If you missed the presentation, here’s everything the mammoth publisher had to show attendees at the Los Angeles Convention Center.
Far Cry 4
Ubisoft kicked things off with Far Cry 4, a new instalment set in the snowy mountains of the Himalayas. An initial CG trailer showed the main protagonist travelling in a rather worn down bus, while clutching a passport and avoiding the stare of a creepy and quite aggressive monkey.
The narrative-focused footage was pretty high calibre – the character models and animations were realistic and the voice acting sounded authentic, for the most part. This is a cross-gen game though and because it’s being released on PS3 and Xbox 360, it’s unlikely to test the hardware of the PS4 and Xbox One.
Of particular note is the new villain; the blonde-haired chap was frighteningly maniacal and had no problems executing one of his own henchmen.
In short, he was suitably evil. Why can’t all games have villains like this?
Just Dance 2015
Just Dance is a juggernaut franchise for Ubisoft. The game was especially popular on the Nintendo Wii, capturing the casual market with a popular soundtrack and easy-to-grasp motion controls. The publisher has followed that success with a multitude of sequels and today, it showed off the latest in the franchise – Just Dance 2015.
Based on the footage, Ubisoft hasn’t messed with the formula for the new instalment. Aside from an updated soundtrack – featuring popular artists such as Pharrell Williams and Ellie Goulding – there’s little to get excited about.
Ubisoft did show off a companion game called Just Dance Now though; players download an app to their smartphone and then use their mobile device as a controller. Unlike the console version, a potentially infinite number of people can join the game and play together online. Will it take off though? Perhaps, although I’m not holding my breath.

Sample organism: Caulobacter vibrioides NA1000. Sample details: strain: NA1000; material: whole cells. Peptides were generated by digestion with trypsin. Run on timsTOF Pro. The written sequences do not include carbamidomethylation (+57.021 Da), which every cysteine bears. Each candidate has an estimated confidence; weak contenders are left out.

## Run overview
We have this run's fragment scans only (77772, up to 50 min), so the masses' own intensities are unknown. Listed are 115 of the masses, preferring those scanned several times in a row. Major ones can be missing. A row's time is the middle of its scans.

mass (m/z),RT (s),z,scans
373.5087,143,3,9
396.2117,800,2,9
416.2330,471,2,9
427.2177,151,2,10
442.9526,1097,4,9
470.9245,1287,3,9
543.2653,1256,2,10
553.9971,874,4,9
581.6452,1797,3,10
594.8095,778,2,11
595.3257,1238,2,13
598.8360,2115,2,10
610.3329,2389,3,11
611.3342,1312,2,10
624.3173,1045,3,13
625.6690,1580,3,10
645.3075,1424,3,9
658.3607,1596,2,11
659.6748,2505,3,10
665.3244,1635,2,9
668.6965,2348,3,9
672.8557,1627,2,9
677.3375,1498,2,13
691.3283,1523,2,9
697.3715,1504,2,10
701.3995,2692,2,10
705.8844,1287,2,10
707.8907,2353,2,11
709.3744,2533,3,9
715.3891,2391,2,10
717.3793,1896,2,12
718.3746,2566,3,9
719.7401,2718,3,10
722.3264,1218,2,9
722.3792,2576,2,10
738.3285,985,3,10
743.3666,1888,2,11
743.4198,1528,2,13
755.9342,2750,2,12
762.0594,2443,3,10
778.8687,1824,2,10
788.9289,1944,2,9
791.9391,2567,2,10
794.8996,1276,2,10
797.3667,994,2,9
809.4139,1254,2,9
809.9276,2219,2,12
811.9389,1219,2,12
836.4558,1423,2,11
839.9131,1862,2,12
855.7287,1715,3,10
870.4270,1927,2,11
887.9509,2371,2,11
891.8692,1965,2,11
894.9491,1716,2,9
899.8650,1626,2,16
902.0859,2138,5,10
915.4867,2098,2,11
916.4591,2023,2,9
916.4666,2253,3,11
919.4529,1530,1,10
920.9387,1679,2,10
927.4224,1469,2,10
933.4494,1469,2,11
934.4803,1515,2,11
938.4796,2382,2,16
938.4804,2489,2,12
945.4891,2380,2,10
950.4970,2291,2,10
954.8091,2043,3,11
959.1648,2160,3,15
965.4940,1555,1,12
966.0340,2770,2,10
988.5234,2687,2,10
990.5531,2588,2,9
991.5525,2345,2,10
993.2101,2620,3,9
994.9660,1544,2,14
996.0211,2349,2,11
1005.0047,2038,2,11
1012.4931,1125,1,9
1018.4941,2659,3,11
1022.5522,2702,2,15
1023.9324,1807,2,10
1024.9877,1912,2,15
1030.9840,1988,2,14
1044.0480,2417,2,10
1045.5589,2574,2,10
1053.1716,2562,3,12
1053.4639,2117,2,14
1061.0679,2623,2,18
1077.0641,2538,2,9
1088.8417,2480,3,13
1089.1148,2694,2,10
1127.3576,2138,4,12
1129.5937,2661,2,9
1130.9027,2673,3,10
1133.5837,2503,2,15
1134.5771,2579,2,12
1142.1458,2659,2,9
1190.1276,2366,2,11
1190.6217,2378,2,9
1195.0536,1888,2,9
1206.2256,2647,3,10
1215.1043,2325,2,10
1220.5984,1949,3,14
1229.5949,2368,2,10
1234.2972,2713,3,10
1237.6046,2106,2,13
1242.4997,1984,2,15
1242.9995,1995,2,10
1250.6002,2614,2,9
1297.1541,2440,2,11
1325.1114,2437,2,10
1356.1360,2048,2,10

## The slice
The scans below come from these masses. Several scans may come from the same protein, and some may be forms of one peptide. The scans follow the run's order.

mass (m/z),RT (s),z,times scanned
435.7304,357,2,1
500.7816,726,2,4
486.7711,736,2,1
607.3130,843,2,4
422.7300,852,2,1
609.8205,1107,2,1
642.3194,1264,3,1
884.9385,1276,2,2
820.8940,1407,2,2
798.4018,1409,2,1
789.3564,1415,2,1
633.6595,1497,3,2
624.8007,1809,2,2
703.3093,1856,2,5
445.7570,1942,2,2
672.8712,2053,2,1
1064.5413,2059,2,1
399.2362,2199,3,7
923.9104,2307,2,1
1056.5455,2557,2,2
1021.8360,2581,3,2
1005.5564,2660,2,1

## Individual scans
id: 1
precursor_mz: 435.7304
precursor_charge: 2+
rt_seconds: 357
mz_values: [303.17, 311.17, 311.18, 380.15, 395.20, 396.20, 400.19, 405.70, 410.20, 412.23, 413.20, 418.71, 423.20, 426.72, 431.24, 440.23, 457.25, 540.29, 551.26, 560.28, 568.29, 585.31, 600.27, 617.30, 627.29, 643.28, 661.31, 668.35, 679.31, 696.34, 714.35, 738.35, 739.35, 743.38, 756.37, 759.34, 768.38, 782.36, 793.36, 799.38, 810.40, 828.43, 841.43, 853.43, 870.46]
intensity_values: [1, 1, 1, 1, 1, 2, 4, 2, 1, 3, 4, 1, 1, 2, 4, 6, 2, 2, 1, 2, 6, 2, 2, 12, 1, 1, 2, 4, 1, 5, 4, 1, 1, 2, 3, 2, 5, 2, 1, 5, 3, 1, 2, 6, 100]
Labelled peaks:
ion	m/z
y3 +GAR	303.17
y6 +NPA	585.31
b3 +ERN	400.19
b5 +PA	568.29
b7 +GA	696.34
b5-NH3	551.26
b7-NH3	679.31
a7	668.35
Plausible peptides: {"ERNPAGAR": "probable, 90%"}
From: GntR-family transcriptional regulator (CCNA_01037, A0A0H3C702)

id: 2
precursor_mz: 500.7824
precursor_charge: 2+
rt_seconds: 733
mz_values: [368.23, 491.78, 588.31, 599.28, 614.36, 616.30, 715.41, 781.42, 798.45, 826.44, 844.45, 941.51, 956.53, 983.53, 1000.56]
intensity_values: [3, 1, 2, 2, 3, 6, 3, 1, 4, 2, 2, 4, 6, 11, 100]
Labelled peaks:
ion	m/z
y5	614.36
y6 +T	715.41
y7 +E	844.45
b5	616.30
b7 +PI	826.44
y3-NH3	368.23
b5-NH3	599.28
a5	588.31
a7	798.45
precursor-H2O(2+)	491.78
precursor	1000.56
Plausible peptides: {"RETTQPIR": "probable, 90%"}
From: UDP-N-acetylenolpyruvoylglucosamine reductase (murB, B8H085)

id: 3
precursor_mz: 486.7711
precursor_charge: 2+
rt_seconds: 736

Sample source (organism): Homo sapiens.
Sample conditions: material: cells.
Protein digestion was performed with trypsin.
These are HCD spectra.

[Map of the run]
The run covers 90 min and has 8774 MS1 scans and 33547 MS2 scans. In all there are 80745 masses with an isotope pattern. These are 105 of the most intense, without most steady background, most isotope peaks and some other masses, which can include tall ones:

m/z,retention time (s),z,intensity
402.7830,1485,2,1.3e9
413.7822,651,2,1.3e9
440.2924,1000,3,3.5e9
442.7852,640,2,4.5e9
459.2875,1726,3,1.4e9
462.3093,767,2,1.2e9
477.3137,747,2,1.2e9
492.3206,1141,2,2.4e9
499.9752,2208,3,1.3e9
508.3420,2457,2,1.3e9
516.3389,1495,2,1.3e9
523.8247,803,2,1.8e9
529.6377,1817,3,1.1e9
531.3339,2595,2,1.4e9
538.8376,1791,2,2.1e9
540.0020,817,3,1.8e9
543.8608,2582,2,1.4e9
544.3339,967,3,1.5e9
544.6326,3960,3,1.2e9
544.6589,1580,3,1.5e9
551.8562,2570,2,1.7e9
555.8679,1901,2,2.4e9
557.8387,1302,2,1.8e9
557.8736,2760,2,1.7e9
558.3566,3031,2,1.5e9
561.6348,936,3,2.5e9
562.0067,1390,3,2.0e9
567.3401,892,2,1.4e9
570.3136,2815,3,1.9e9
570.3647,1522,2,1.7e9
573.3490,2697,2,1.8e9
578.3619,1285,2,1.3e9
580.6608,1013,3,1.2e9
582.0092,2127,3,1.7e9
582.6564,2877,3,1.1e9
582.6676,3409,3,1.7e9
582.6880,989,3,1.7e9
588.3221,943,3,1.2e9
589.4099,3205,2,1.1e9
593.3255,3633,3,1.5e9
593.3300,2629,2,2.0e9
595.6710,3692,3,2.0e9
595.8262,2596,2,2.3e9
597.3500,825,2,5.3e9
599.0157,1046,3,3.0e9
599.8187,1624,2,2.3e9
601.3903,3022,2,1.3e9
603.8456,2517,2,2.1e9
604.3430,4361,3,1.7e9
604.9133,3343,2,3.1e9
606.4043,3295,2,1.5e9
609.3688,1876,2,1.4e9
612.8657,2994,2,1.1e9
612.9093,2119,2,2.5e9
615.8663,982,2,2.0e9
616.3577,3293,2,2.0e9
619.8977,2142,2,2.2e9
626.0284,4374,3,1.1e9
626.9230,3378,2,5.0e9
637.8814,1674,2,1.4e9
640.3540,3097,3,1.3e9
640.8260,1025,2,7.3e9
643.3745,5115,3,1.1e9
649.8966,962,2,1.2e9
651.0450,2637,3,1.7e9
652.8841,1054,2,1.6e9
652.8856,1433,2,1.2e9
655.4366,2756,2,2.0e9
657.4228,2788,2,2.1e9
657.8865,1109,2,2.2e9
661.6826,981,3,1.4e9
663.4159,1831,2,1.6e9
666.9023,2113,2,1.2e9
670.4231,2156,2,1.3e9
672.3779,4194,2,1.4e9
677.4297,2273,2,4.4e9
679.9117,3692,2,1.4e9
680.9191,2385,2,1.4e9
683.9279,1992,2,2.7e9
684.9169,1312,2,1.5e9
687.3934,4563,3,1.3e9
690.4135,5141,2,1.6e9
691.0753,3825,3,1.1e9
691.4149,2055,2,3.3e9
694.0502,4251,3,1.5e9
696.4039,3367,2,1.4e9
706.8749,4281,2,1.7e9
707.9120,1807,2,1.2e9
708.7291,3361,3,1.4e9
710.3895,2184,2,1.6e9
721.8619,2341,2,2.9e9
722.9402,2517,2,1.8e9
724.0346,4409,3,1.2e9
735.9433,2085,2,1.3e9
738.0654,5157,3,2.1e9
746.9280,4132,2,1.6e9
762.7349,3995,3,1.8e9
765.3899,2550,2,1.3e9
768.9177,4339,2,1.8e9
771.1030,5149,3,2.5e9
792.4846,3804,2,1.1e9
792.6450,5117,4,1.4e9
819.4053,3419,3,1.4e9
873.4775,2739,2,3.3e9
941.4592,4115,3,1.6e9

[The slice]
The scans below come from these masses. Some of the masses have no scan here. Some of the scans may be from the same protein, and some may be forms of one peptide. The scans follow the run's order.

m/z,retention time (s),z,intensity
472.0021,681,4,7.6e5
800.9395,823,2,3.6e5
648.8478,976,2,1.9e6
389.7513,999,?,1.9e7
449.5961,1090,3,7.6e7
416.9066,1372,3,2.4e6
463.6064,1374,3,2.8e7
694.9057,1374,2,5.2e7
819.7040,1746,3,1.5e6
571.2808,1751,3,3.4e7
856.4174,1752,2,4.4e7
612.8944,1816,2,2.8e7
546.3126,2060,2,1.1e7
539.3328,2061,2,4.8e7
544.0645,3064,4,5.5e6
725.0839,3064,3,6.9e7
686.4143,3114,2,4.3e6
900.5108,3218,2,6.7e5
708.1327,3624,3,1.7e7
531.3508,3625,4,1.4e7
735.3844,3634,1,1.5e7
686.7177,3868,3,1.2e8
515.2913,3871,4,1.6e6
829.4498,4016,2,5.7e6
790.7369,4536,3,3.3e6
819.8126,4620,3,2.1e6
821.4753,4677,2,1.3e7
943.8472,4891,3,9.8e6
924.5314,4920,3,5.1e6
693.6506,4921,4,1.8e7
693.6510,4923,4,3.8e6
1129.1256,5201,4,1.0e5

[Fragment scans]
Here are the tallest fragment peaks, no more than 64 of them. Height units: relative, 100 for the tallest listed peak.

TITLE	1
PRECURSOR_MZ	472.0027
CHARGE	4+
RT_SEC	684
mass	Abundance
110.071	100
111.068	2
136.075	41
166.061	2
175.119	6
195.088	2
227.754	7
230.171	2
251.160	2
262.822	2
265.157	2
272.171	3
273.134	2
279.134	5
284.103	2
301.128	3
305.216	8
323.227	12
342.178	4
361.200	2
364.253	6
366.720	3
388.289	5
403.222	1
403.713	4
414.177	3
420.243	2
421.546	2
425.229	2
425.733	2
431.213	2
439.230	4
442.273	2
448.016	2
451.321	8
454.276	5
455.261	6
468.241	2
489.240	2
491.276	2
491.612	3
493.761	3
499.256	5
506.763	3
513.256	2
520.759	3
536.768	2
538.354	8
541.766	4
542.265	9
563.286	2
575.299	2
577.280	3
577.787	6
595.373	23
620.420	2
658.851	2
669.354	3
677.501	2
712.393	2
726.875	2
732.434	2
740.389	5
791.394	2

Tom Clancy’s The Division
The Division is a new take on the military shooter franchise, combining an open-world New York with tactical combat and deep RPG mechanics.
The demonstration started out with an atmospheric CG trailer, which used a time-lapse recording to show the Big Apple’s slow decay into chaos. A gruff voice narrates in the background, before a hero emerges in the streets. The trailer culminates in a standoff steeped in the remains of a city neighborhood, before a rather villainous group wearing gas masks enters the fray.
The action then kicks up a gear for a brief moment, before cutting to a birds-eye perspective of the city. The final credit sequence simply says – as was known before – that the game has been pushed back to 2015.
Racing games are back with a vengeance. Microsoft is pushing Forza Horizon 2 this year, while Sony doubles-down on its own exclusive Driveclub. Ubisoft wants a piece of the action with a new racing game called The Crew – as the name implies, the title is focused on team-based driving and objectives.
A short CG trailer gave viewers a flavor of the game, before a brief question and answer session with one of the studio’s executives. Finally, the release date ‘November 11’ flashed on-screen. It’s too early to call, but I suspect this game will be swamped by other titles this fall.
Assassin’s Creed Unity
Assassin’s Creed has had a rough time of late. The third numbered sequel was slammed by the press for being unfocused and laden with small technical issues – Ubisoft managed to fix many of those problems with the more jovial sequel Assassin’s Creed IV: Black Flag last year, placing a huge question mark on the franchise at large. Was the series strong enough to continue on the new generation of consoles?